On January 25, 2017, the Securities and Exchange Commission (“SEC”) announced administrative proceedings against New York-based brokerage firm Windsor Street Capital (“the Firm”) and its former Chief Compliance Officer (“COO”) and anti-money laundering (“AML”) officer John D. Telfer.1 The SEC alleged that (1) the Firm facilitated the unregistered sale of hundreds of millions of penny stock shares in violation of Section 5 of the Securities Act of 1933 (the “Securities Act”) and (2) the Firm and Telfer failed to file Suspicious Activity Reports (“SARs”) relating to suspicious stock sales on behalf of customers in violation of Section 17(a) and Rule 17a-8 of the Securities Exchange Act of 1934 (the “Exchange Act”). Also on January 25, the SEC separately charged two of the customers, Raymond H. Barton and William G. Goode, with conducting an illegal pump-and dump scheme.2 Andrew M. Calamari, Director of the SEC’s New York Regional Office and Co-Chair of the Enforcement Division’s Broker-Dealer Task Force, stated that “when other brokerage firms were rejecting similar deposits by Barton and Goode, [the Firm] not only effectuated their illegal stock sales but then failed to report them as required by law.”3
I. Section 5 Violations
The SEC alleged that the Firm violated “Section 5 by engaging in [stock sales] on behalf of Barton and Goode without first performing a reasonable inquiry of whether [they] complied with Section 5.”4 Section 5 of the Securities Act makes it unlawful to offer or sell a security prior to the filing of a registration statement unless an exemption from registration is available.5 From January to October 2014, the Firm sold hundreds of millions of unregistered shares of stock issued by MedGen, Inc., Alternaturals, Inc. Manzo Pharmaceuticals, Inc. and Solpower, Inc. on behalf of Barton and Goode, receiving approximately $120,000 in commissions.6 Barton and Goode falsely represented to the Firm that the sales were exempt from Section 5, and the Firm accepted their representations “at face value, without further inquiry.”7
II. Section 17(a) and Rule 17a-8 Violations
The SEC alleged that the Firm violated Exchange Act Section 17(a) and Rule 17a-8, and Telfer caused and aided and abetted those violations, by failing to file SARs with the United States Treasury Department’s Financial Crimes Enforcement Network (“FinCEN”), as required by the Bank Secrecy Act of 1970 (“BSA”) and its implementing regulations. A broker-dealer is required to file a SAR regarding any transaction conducted or attempted by, at, or through a broker-dealer involving or aggregating funds or other assets of at least $5,000 where the broker-dealer knows, suspects, or has reason to suspect that the transaction is illegal.8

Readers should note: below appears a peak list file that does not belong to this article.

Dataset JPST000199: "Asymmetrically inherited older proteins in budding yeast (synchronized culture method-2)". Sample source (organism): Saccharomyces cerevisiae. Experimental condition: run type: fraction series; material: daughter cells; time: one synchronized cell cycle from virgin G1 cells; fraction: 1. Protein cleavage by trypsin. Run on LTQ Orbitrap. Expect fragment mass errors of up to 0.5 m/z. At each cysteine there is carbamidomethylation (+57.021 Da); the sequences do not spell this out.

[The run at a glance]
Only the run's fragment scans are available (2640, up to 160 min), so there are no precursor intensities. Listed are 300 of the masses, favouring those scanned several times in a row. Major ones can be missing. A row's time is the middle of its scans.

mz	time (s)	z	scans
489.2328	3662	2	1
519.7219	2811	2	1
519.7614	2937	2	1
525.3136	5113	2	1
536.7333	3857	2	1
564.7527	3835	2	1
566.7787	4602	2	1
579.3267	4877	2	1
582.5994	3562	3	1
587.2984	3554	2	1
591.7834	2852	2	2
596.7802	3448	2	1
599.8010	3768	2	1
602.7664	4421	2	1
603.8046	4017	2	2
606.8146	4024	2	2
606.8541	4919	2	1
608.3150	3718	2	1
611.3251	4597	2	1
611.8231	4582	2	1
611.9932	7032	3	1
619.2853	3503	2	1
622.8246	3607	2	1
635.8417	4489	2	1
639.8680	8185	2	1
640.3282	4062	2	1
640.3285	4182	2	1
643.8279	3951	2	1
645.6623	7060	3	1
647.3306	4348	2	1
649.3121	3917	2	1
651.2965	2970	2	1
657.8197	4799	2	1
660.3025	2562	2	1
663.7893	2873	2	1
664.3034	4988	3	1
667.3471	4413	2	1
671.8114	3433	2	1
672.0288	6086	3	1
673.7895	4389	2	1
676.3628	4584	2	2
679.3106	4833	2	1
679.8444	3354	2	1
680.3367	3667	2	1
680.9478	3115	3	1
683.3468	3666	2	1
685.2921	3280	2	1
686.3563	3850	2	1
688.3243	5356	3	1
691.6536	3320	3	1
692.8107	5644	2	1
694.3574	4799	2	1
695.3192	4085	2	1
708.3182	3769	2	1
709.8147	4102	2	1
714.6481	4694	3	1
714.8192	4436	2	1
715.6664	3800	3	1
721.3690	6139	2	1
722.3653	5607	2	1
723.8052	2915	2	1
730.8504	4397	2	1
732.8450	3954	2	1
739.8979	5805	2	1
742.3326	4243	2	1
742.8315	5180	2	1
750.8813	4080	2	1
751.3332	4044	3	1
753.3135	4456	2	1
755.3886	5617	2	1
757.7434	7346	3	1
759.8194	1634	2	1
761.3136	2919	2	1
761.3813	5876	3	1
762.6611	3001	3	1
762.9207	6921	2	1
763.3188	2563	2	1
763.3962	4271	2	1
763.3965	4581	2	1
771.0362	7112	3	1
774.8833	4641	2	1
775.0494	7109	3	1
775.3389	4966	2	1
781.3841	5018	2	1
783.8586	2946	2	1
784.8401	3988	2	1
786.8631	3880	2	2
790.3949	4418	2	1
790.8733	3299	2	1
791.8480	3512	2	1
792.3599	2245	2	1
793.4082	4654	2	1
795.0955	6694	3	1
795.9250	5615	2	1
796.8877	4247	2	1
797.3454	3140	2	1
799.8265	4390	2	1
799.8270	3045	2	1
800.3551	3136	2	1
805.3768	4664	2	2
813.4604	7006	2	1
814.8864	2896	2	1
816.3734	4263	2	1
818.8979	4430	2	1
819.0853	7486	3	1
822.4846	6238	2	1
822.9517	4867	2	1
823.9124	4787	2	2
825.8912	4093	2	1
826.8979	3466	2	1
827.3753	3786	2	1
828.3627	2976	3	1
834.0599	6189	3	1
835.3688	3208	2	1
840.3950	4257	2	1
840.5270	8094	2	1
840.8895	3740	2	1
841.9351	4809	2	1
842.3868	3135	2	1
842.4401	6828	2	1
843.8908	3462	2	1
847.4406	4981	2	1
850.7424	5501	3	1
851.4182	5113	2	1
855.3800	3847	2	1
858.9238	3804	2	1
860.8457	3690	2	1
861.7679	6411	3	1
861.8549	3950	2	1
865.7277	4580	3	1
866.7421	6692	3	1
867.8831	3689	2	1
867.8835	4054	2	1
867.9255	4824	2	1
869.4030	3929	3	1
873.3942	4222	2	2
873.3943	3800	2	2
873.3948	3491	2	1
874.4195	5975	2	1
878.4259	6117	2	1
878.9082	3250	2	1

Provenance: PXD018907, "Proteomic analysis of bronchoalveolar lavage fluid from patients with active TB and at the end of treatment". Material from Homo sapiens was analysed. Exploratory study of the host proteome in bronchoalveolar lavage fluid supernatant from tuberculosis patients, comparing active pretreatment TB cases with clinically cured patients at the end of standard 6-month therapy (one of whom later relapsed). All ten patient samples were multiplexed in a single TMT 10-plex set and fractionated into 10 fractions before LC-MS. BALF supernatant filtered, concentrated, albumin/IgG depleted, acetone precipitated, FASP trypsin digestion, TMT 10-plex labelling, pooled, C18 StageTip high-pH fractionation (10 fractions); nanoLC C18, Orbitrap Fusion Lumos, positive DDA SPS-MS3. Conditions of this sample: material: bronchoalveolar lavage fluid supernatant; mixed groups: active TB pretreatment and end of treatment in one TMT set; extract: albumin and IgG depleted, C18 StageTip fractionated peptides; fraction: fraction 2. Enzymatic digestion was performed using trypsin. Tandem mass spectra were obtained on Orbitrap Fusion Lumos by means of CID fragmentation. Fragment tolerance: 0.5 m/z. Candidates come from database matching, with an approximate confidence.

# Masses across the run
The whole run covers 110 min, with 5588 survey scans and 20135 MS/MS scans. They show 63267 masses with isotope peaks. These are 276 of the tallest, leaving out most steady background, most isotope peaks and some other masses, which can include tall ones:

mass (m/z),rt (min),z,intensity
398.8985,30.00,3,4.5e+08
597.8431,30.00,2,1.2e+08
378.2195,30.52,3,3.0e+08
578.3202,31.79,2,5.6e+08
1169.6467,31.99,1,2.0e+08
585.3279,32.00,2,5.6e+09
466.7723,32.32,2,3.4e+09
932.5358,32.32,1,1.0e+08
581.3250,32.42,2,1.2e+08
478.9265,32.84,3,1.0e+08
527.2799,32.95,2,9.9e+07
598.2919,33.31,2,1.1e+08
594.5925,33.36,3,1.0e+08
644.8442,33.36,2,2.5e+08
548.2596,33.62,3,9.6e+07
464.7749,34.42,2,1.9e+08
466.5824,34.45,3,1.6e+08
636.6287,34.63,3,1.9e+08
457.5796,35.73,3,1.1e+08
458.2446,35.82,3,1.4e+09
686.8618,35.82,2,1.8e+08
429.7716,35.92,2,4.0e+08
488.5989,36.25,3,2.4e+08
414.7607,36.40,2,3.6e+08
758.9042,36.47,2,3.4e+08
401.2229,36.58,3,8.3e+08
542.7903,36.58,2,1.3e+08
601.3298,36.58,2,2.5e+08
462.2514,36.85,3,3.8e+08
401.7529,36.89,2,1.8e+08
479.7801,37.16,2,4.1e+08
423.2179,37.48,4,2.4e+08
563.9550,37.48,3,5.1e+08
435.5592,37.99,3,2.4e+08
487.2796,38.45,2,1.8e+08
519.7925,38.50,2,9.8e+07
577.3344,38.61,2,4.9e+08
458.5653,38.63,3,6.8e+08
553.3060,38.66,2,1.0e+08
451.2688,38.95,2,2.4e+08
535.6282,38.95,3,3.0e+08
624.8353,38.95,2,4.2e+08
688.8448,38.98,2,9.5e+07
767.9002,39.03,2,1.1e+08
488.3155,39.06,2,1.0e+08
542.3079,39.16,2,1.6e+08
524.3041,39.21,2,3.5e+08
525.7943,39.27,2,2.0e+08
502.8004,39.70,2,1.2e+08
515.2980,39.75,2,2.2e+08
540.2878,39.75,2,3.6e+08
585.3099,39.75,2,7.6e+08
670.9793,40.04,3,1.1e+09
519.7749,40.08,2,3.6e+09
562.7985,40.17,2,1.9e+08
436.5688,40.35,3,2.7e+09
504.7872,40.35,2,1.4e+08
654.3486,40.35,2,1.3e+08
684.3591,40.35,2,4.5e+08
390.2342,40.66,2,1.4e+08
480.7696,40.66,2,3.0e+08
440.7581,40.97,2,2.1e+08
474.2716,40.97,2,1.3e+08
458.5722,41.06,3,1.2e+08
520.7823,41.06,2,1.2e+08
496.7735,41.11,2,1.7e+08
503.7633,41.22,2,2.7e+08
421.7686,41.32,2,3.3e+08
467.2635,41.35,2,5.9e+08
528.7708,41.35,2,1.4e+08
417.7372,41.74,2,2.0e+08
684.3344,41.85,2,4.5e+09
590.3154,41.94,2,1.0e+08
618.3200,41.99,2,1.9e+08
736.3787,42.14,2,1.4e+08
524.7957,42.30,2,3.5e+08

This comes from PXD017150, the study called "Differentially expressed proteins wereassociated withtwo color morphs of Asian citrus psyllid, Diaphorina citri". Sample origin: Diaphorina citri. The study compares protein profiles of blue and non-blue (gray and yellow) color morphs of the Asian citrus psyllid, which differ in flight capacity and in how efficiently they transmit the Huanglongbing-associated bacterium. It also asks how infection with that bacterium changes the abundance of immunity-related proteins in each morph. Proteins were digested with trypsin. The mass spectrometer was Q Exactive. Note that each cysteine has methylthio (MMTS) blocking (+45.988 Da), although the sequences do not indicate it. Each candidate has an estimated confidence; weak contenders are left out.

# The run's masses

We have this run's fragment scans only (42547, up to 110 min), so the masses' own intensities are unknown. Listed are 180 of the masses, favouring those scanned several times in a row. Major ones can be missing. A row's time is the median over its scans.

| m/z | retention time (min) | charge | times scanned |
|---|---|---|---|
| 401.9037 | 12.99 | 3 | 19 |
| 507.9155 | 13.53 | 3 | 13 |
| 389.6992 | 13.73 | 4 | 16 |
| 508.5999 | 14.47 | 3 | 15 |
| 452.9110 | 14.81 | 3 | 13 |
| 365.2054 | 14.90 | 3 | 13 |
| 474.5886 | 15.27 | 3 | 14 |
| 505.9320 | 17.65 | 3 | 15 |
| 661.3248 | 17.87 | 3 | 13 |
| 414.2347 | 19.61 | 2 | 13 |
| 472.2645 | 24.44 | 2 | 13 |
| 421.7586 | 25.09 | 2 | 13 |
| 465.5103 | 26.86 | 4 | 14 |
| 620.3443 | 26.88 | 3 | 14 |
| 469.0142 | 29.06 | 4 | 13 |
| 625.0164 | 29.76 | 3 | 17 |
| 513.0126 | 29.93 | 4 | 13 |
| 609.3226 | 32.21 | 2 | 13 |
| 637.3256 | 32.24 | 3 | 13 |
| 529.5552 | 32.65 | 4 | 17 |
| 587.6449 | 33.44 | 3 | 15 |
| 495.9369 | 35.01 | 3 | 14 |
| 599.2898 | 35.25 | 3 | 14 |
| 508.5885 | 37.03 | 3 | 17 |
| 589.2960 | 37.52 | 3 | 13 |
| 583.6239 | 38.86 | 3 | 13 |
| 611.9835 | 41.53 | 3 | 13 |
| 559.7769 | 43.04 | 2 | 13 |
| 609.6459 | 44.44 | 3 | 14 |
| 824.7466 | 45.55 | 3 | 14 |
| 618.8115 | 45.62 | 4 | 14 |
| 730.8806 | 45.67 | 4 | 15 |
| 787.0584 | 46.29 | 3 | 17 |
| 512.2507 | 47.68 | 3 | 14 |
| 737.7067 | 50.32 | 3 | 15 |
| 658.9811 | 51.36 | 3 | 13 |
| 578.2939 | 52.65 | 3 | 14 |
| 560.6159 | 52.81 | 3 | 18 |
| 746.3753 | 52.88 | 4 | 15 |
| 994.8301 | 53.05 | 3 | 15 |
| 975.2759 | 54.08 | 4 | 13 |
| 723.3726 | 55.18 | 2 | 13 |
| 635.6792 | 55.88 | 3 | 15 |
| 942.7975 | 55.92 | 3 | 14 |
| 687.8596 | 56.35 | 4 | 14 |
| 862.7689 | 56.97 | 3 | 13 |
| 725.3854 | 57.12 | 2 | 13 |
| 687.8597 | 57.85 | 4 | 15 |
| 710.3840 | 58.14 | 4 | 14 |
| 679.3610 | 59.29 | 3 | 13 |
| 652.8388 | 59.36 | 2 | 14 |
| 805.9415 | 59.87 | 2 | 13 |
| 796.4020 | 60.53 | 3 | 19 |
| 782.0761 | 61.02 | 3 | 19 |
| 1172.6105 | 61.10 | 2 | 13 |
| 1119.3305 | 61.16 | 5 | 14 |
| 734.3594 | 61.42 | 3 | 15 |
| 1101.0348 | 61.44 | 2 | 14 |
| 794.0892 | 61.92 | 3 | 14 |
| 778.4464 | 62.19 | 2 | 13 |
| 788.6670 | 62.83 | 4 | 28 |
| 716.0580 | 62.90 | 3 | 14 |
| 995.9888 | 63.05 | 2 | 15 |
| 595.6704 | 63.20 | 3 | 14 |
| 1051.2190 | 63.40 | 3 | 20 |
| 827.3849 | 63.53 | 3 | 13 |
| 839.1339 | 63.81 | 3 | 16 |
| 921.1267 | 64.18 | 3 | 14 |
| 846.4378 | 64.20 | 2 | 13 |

The Firm’s written AML Policy stated that the Firm would “file [SARS] with FinCEN” as required by the BSA, and would monitor account activity for “red flags” such as (a) a customer’s “[r]eluctance to provide complete information about nature and purpose of business, … anticipated account activity, officers and directors or business location”; (b) a customer’s “[b]ackground is questionable or differs from expectations based on business activities”; (c) “[t]wo or more [customer] accounts trade an illiquid stock suddenly and simultaneously”; (d) a customer’s “transactions include a pattern of receiving stock in physical form or the incoming transfer of shares, selling the position and wiring out proceeds”; and (e) a customer engages in penny-stock transactions, in which the issuer “has no business, no revenues, no revenues and no product,” or “undergoes frequent material changes in business strategy or its line of business.”9 The AML Policy stated that if an employee of the Firm detected any red flags, or other suspicious activity, he or she should notify the AML officer, Telfer. Telfer then would determine whether or not and how to further investigate the matter, which could include filing a SAR.
The Firm and Telfer failed to file required SARs concerning sales of penny stocks following strong indicia of suspicious activity, including the types of red flags listed in the AML Policy. Customers like Barton and Goode allegedly deposited large blocks of penny stocks, liquidated them typically amid substantial promotional activity, and then transferred the proceeds away from the Firm. The red flags allegedly included “their nearly simultaneous trading in both customers’ accounts; a pattern of depositing shares, quickly liquidating them, and wiring out the proceeds; and changes in the issuers’ business plans at or about the time Barton and Goode’s trading began.”10 According to the SEC, a reasonable investigation would have confirmed that the activity was suspicious, warranting the filing of a SAR. The SEC pointed out that a Google search for “Barton” would have identified a post concerning him on the website “pumpsanddumps.com” and that Barton’s and Goode’s trading typically coincided with sensational issuer press releases.11 In other cases, red flags were allegedly brought directly to Telfer’s attention through notifications from the Firm’s clearing firm. In all, the SEC alleged that the Firm and Telfer should have filed SARs concerning dozens of potentially illegal stock sale transactions by its customers, totaling at least $24.8 million in proceeds.
This matter exemplifies the SEC’s continuing interest in broker-dealer AML policies and compliance.